The Ministry of Transport presented the latest COVID-19[feminine mise à jour de voyage, avec tous les changements prenant effet à partir de 4 heures du matin le dimanche.
On craignait que l’Espagne – où l’on pense qu’un million de Britanniques sont actuellement en vacances – n’ait été ajoutée à la liste rouge.
S’il est vrai que nous poursuivons notre approche prudente, c’est une excellente nouvelle d’ouvrir davantage de destinations pour les personnes souhaitant se connecter avec des familles, des amis 👪 et des entreprises 💼 à travers le monde 🌍, tout cela grâce à notre programme de vaccination national réussi💉[3/3]
– MP Rt Hon Grant Shapps (@grantshapps) August 4, 2021
What are the current red, orange and green countries and what rules should travelers follow?
The country will remain in the amber category, although travelers returning from Spain are advised to take a PCR test before returning home “as a precaution against the increased prevalence of the virus and variants in the country.”
Many people are currently using lateral flow tests, which are less expensive, to meet testing requirements.
In a surprise move, the cost for solo travelers staying in a quarantine hotel will increase from August 12, from £ 1,750 to £ 2,285.
The charge for an additional adult sharing a room will increase from £ 650 to £ 1,430.
According to the government, it is a question of “better reflecting the increase in the costs involved”.
Seven countries are moving to the green list: Germany, Austria, Slovenia, Slovakia, Latvia, Romania and Norway.
This means that people will not have to self-quarantine when they return from these countries, regardless of their vaccination status, although they will need to take a pre-departure test before returning home and another two days after. their arrival.
India, Bahrain, Qatar and the United Arab Emirates will move from Red List to Orange List, meaning travelers will no longer have to pay to quarantine themselves in a hotel for 11 days.
The return of Amber List countries has typically meant a 10-day home quarantine period – but those under 18 and those fully vaccinated in the UK are now exempt, as well as those who have received both vaccines in the EU and the US.
There are four additions to the red list: Mexico, Georgia and the French overseas territories of Reunion and Mayotte.
The government said its decision to remove France’s Orange Plus list and align it with the rest of the Amber Box “once again simplifies the system into three categories.”
But the Green Watch List, which tells travelers which countries are at risk of changing green status, remains in place and is unchanged with 16 countries on the list.
In recent days, the government’s travel policy has come under criticism, including the decision to maintain the 10-day quarantine requirement for arrivals from France, whatever the vaccination status, while removing it for all other European countries from Monday.
The possibility of a amber watchlist countries in danger of turning red has also sparked controversy.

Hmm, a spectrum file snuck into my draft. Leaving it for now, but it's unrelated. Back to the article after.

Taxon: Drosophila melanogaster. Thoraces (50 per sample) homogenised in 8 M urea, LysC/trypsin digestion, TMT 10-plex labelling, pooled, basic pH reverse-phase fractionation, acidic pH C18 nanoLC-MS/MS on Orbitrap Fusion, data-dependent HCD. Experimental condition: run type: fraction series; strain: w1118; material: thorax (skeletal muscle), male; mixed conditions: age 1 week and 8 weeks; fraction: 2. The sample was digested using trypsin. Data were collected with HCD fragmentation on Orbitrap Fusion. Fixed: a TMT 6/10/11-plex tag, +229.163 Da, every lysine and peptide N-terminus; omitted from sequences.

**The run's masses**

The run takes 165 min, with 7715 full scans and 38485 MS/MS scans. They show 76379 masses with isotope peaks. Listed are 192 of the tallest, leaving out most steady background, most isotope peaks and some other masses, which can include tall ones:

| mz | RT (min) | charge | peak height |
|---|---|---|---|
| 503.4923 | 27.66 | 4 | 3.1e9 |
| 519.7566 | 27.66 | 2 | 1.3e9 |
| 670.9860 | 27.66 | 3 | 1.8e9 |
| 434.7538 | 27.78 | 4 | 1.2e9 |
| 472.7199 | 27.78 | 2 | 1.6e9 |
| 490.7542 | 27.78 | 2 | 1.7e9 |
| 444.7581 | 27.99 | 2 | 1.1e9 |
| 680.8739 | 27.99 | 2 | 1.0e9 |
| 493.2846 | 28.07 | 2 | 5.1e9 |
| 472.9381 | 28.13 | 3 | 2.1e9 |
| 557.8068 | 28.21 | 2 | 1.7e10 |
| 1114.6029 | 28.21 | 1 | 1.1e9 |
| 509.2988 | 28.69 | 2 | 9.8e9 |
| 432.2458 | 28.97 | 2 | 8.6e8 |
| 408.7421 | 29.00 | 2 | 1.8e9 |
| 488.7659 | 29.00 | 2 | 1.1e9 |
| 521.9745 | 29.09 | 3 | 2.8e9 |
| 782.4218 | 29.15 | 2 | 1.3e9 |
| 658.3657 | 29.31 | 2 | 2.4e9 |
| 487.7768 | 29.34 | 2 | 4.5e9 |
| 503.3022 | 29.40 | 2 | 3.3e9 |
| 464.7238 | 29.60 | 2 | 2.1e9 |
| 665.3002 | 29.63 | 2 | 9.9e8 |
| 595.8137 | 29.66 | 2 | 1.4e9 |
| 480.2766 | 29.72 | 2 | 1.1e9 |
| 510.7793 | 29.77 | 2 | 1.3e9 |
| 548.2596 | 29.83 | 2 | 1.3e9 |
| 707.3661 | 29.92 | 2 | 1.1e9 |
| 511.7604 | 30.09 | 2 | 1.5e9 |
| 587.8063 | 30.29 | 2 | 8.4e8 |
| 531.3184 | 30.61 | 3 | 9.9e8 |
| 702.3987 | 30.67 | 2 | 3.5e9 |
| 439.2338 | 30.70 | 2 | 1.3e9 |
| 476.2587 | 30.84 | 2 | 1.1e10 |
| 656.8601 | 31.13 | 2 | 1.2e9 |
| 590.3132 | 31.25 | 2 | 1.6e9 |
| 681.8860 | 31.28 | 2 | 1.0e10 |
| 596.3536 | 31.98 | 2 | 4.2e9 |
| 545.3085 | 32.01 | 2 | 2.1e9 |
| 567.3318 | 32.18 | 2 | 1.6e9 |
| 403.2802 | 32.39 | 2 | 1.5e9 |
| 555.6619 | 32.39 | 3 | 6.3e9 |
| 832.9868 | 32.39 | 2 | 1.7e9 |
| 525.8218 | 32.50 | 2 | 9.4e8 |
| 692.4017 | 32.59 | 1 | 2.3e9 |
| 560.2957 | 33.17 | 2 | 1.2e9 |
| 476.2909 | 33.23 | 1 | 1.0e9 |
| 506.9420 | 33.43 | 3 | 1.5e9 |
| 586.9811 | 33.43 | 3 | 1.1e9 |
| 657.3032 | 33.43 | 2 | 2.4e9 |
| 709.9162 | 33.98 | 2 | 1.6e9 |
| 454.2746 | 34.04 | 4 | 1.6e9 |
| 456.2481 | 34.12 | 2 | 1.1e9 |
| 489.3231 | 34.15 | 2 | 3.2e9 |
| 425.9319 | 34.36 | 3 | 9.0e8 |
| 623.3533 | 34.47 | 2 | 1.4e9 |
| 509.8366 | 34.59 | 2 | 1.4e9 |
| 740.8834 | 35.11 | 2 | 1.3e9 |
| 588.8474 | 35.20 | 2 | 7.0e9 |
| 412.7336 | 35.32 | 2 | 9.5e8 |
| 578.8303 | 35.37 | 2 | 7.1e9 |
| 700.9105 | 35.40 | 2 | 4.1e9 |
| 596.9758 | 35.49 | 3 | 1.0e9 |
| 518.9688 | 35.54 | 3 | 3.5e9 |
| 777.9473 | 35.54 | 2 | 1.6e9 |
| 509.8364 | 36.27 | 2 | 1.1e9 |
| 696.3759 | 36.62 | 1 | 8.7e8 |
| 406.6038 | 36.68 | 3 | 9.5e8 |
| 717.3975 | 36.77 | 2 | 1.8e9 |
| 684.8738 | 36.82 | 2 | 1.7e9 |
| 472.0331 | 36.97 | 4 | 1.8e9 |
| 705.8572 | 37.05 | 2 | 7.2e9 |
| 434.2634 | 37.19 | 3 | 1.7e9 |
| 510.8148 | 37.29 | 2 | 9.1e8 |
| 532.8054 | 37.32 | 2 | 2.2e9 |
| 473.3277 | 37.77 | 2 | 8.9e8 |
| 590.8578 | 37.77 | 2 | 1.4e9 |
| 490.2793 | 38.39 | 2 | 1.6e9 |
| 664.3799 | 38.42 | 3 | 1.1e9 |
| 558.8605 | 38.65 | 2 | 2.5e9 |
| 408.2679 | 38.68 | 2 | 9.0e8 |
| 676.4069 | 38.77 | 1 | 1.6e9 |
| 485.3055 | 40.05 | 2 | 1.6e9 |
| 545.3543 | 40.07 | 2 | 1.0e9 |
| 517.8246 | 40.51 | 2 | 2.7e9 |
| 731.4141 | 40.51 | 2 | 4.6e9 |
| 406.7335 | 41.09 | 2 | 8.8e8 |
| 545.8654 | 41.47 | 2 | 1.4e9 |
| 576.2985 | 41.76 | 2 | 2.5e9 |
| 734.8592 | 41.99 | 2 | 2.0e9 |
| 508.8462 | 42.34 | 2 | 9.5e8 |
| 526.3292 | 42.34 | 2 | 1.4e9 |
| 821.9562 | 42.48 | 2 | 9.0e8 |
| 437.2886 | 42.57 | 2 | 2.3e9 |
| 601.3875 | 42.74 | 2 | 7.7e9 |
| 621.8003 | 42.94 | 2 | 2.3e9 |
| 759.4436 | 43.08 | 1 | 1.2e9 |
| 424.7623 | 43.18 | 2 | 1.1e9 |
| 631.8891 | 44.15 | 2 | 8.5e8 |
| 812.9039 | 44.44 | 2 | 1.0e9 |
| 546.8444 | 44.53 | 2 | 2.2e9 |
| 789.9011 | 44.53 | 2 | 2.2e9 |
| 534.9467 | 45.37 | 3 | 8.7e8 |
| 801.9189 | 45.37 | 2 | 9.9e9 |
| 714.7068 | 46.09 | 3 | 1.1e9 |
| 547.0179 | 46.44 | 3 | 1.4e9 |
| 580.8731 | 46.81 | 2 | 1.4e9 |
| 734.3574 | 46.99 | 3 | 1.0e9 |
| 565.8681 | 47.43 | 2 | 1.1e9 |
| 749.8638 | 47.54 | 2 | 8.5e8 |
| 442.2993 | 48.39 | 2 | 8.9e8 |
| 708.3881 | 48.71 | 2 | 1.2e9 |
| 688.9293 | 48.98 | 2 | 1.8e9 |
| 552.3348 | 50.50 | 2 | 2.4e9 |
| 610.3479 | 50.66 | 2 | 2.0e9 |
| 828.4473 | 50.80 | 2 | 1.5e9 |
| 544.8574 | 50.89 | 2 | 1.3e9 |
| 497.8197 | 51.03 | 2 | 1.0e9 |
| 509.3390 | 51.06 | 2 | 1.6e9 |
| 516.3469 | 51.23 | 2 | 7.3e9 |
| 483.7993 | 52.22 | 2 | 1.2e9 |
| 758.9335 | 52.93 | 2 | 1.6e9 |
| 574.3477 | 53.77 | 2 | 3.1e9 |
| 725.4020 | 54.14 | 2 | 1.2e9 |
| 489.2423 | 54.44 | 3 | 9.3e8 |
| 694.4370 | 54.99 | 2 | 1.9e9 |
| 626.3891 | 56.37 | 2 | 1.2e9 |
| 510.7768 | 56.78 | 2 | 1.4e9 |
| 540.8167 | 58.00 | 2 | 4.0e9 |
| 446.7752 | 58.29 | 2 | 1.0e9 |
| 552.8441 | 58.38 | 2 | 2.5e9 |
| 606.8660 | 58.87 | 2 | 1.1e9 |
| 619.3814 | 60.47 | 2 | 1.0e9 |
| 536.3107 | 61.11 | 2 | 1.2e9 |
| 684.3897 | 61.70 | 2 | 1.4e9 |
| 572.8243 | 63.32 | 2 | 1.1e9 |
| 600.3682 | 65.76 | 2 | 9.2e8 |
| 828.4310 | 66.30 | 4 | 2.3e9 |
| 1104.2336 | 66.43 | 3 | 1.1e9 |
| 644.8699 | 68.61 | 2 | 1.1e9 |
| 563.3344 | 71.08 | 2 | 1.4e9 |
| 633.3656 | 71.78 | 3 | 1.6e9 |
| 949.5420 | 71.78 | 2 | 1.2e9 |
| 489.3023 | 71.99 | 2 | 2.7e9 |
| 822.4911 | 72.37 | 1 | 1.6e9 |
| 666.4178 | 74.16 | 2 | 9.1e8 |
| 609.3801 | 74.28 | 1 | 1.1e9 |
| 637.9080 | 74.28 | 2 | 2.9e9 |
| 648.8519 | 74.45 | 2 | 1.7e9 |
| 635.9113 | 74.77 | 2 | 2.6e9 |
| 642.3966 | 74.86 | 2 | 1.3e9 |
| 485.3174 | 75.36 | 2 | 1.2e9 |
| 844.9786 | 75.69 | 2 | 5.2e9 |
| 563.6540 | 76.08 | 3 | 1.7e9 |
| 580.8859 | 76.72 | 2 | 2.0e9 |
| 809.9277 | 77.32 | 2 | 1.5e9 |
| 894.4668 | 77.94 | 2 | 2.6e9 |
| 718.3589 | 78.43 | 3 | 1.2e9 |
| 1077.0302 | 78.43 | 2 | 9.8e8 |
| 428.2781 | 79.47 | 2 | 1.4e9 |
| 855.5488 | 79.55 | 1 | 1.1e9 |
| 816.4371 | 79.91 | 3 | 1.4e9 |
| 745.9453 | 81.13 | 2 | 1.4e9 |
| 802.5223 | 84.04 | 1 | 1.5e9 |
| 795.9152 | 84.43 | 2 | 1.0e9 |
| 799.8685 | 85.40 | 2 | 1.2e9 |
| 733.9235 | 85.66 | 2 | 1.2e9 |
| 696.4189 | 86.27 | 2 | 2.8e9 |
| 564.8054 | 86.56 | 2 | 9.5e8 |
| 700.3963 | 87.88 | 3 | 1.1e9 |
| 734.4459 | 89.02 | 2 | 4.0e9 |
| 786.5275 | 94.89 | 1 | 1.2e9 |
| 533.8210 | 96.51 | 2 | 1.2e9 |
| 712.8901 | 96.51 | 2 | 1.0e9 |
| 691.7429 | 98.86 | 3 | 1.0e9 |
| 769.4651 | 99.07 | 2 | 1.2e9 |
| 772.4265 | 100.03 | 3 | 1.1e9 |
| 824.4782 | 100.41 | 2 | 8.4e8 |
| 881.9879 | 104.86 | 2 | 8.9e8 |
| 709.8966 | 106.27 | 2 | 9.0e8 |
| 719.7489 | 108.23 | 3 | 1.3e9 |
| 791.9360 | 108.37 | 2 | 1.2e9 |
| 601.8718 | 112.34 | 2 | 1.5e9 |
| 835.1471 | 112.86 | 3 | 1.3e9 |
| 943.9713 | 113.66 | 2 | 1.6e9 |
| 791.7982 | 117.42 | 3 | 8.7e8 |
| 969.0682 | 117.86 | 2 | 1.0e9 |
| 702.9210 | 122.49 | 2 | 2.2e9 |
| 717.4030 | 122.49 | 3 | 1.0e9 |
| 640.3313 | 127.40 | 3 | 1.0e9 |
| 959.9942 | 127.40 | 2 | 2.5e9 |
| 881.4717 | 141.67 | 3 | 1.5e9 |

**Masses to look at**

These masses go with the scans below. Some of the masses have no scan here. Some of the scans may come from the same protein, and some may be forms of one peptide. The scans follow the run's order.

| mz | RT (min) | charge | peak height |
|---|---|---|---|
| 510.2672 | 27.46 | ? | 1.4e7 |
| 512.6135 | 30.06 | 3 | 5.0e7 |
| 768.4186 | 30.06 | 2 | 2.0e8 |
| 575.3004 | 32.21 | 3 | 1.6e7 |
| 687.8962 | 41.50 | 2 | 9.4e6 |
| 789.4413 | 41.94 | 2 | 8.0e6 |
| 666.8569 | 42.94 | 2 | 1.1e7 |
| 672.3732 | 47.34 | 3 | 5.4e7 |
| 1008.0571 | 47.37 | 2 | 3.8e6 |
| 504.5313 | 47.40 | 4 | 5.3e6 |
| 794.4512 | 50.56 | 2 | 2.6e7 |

It was later confirmed that the watchlist would not be presented this week, with Boris Johnson saying he wanted a “simple” and “user-friendly” system for travelers.
Transportation Secretary Grant Shapps said “we have to continue to be careful”, but the latest changes “are reopening a range of different vacation destinations around the world, which is good news for the industry and for travelers.”
The government said UK clinicians and scientists “remain in close contact with their Spanish counterparts to keep abreast of the latest data and photos of cases.”
Health Secretary Sajid Javid said the announcement was “based on the latest data and advice from public health experts.”
He added: “In addition to moving more countries to the green list, today’s announcement also demonstrates the need to remain cautious.
“Other countries have been added to the Red List to help protect the success of our vaccine deployment against the threat of new variants. “
Labor shadow secretary Jim McMahon said ministers had “thrown the summer plans of thousands of families into chaos” with what he said was their “turnaround on France”.
“While everyone wants to see international travel open up, it has to be done safely,” he said.
“Ministers must explain to passengers and industry how they achieved these changes with clear information on the direction of infection travel in each country.
“Ministers need to be on top of and define an appropriate strategy, provide comprehensive data and advance work with global partners on international vaccine passports so that travelers and industry can have clarity instead of turning back and of confusion. “
Karen Dee, Managing Director of the Airport Operators Association, hailed the expansion of the Green List as a “positive step forward” but said the UK was still “far from a full and meaningful restart of international travel ”.
She urged ministers to come up with a “package of tailor-made financial support essential to help our aviation industry weather the difficult months ahead”.
Paul Charles, managing director of travel consultancy The PC Agency, said the government “is still too cautious” and that “four color classes” remain despite promises of a “simpler” system.
“The government is also failing to overcome the hurdles that prevent consumers from booking, namely failing to give a week’s notice or more before a country’s switch to orange or red,” and the high cost of expensive tests, ”he said.
“Until these issues are resolved, the government will deliberately continue to lock up travel. ”